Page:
To navigate, birds require a ‘map’ (to tell them home is south, for example) and a ‘compass’ (to tell them where south is), with the sun and the Earth’s magnetic field being the preferred compass systems.
A new paper provides evidence that the information pigeons use as a map is in fact available in the atmosphere: odours and winds allow them to find their way home. The results are now published in Biogeosciences, an open access journal of the European Geosciences Union (EGU).
Experiments over the past 40 years have shown that homing pigeons get disoriented when their sense of smell is impaired or when they don’t have access to natural winds at their home site. But many researchers were not convinced that wind-borne odours could provide the map pigeons need to navigate. Now, Hans Wallraff of the Max Planck Institute for Ornithology in Seewiesen, Germany, has shown that the atmosphere does contain the necessary information to help pigeons find their way home.
In previous research, Wallraff collected air samples at over 90 sites within a 200 km radius around a former pigeon loft near Würzburg in southern Germany. The samples revealed that the ratios among certain ‘volatile organic compounds’ (chemicals that can be a source of scents and odours) in the atmosphere increase or decrease along specific directions. “For instance, the percentage of compound A in the sum A+B or A+B+C+D increases the farther one moves from north to south,” Wallraff explains.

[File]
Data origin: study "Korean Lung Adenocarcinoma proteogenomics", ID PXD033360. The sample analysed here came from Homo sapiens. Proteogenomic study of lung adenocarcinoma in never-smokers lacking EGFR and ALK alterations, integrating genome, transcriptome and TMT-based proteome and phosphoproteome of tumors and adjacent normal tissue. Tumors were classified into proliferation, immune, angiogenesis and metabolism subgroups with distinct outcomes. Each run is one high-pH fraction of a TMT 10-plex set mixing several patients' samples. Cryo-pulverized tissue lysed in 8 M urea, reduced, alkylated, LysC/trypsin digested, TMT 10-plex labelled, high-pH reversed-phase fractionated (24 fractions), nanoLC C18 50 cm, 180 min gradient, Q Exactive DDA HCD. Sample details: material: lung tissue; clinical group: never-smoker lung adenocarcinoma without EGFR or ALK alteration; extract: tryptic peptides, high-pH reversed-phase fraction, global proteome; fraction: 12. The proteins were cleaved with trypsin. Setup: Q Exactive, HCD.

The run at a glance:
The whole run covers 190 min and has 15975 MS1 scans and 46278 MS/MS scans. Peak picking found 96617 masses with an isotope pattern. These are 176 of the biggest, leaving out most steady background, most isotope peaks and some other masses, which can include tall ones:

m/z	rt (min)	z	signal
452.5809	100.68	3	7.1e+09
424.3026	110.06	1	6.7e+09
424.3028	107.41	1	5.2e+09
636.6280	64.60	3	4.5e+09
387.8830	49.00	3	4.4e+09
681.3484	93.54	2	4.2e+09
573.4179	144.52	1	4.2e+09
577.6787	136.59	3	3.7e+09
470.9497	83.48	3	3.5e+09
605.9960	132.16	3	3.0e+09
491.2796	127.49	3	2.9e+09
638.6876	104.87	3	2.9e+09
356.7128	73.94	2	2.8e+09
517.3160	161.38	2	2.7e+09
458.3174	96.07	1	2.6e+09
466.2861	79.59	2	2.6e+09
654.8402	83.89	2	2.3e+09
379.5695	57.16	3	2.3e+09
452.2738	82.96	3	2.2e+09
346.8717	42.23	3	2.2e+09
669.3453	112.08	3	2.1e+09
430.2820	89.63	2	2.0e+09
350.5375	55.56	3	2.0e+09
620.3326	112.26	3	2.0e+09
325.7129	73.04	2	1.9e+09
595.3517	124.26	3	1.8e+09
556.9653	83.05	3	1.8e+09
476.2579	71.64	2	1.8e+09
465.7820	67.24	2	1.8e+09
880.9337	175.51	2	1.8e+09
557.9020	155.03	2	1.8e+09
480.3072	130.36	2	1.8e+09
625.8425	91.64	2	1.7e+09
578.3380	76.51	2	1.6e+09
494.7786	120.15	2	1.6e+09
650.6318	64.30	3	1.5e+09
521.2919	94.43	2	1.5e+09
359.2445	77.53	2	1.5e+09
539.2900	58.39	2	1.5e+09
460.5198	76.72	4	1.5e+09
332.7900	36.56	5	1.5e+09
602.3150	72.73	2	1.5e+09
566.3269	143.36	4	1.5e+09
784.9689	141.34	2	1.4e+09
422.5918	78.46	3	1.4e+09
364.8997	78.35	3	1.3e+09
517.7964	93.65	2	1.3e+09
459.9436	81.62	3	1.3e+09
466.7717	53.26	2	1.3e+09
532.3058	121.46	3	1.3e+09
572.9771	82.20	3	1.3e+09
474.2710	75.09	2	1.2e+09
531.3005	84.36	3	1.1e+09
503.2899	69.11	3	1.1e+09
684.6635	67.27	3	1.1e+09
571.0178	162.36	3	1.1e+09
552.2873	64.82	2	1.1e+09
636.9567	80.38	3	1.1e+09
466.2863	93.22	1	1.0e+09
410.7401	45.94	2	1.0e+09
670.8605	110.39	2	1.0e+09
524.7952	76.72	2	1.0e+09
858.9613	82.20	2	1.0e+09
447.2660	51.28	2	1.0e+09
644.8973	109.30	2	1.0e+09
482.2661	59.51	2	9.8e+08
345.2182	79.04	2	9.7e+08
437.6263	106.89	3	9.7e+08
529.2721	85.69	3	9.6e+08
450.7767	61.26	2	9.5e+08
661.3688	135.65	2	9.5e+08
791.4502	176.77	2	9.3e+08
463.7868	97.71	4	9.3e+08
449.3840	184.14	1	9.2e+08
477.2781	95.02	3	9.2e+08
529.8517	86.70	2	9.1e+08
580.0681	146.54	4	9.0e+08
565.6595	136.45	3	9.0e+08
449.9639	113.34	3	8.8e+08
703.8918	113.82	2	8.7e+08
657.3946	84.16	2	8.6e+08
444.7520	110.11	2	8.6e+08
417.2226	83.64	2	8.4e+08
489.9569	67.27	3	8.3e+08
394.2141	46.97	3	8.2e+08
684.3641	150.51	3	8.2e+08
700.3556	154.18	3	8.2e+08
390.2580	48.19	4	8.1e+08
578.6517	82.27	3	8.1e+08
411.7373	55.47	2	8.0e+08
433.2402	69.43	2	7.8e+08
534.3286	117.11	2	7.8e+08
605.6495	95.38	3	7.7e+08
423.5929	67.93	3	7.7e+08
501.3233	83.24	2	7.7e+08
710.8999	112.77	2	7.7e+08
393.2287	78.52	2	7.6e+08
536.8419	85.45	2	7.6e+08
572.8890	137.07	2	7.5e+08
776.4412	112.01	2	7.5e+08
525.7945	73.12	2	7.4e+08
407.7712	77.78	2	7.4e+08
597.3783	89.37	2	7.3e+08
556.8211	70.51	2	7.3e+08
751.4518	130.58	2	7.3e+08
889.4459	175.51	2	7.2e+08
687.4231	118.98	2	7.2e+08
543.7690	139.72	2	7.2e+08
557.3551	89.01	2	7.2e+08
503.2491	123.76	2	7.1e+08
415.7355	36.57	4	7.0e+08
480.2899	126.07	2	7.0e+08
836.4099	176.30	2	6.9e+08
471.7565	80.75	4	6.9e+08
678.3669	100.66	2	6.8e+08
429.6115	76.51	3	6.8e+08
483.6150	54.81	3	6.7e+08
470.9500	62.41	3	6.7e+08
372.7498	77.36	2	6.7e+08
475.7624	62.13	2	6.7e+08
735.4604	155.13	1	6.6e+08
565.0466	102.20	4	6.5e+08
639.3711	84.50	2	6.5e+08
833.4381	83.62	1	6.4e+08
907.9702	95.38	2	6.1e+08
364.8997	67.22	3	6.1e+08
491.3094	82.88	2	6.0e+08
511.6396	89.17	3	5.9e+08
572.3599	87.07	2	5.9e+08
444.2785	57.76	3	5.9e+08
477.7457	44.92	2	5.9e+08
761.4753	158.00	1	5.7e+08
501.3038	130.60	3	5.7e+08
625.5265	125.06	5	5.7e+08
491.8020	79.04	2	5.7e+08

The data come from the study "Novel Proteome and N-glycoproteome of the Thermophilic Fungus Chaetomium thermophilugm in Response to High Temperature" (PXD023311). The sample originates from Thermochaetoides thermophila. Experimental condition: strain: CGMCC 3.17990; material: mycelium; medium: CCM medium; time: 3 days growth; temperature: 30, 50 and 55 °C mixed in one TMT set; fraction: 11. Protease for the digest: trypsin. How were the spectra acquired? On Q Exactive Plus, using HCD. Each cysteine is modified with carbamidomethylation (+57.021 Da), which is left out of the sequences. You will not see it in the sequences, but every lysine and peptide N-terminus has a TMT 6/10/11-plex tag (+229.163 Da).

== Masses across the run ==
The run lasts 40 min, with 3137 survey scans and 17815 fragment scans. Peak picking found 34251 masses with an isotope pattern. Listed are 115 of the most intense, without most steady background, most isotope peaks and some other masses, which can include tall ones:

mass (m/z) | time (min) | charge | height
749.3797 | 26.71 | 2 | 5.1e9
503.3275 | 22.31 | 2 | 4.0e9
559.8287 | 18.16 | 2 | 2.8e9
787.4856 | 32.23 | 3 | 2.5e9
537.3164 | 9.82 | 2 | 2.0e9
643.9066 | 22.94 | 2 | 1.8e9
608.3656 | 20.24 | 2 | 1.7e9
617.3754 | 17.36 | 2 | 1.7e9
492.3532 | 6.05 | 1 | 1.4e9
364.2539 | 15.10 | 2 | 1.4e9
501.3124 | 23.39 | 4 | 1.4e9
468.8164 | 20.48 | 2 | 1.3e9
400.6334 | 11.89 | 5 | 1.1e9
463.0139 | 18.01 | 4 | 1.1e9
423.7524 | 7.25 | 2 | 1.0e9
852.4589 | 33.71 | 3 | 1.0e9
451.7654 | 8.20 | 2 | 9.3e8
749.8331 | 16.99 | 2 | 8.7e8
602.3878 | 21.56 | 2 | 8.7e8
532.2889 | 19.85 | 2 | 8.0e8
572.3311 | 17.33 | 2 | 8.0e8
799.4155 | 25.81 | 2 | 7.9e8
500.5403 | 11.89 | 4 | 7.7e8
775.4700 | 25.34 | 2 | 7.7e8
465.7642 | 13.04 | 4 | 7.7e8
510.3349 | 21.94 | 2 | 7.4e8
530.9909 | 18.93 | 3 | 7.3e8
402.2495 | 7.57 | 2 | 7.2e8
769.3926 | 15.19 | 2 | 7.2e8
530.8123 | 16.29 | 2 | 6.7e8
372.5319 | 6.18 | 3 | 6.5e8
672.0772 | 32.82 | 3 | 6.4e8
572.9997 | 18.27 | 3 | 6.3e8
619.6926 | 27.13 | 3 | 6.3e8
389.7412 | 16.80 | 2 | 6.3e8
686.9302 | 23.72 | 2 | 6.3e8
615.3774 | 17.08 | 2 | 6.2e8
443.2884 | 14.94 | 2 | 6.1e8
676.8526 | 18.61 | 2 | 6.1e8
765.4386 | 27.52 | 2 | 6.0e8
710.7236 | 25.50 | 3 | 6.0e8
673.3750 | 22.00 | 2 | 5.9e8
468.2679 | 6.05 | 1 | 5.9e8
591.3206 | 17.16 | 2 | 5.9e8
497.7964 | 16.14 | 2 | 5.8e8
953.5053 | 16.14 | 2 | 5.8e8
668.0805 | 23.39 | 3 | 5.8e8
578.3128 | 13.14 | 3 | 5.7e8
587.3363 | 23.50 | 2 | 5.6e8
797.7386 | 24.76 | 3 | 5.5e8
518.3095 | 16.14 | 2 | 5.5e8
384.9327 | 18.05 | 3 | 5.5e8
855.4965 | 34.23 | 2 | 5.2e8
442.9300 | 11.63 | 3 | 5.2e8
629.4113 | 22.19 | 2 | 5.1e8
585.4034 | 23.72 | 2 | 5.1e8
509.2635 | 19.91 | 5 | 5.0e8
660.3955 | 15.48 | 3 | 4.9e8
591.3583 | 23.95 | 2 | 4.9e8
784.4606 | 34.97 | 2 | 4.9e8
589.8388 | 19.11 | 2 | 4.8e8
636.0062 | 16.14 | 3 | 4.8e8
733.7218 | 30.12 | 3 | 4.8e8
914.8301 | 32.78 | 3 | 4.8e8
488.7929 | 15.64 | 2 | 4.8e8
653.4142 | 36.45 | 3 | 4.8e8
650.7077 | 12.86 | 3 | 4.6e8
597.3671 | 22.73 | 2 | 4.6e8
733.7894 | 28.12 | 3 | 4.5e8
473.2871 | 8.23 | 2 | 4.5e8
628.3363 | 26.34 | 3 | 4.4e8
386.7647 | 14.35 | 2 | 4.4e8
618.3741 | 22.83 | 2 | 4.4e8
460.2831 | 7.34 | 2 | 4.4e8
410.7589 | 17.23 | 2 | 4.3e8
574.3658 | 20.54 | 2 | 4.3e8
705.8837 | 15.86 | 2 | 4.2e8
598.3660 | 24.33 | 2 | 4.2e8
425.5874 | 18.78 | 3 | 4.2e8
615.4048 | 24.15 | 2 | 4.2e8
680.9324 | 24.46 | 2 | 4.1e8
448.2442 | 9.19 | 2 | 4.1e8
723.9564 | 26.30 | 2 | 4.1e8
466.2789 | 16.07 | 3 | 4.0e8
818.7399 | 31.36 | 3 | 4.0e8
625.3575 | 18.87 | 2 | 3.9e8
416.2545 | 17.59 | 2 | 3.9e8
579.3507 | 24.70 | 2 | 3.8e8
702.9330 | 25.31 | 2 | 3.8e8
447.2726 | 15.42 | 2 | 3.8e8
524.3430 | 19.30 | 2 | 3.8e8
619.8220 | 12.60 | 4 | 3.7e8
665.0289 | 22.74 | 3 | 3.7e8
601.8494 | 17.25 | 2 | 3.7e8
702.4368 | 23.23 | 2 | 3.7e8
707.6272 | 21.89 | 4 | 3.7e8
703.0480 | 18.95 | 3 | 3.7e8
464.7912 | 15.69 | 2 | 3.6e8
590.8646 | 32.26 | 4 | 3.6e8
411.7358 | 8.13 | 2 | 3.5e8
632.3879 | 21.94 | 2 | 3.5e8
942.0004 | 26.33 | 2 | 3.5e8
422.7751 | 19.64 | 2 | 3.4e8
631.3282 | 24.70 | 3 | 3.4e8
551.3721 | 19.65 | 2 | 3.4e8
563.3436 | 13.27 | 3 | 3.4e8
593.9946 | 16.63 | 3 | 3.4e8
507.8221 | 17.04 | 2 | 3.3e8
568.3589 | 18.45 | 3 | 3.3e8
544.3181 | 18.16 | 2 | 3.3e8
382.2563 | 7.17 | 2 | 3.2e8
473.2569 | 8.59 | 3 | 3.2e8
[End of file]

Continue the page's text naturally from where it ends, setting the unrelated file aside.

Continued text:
These changes in compound ratios translate into changes in perceived smell. But a pigeon that has never left its loft does not know in what directions what changes occur – unless it has been exposed to winds at its home site.
At home, a bird is thought to associate certain smells with particular wind directions. “If the percentage of compound A increases with southerly winds, a pigeon living in a loft in Würzburg learns this wind-correlated increase. If released at a site some 100 km south of home, the bird smells that the ratio of compound A is above what it is on average at its loft and flies north,” Wallraff explains. To use an analogy, a person in Munich could smell an Alpine breeze when there is wind blowing from the south. When displaced closer to the mountains, they would detect a strong Alpine scent and remember that, at home, that smell is associated with southerly winds: the person would know that, roughly, they needed to travel north to find home.
But this explanation of how pigeons might use wind-borne odours to find their loft was just a hypothesis: Wallraff still needed to prove that the atmosphere does indeed contain the basis of the map system pigeons need to navigate. In the new Biogeosciences paper, he develops a model showing that ‘virtual pigeons’ with only knowledge of winds and odours at home, can find their way back to their lofts by using real atmospheric data.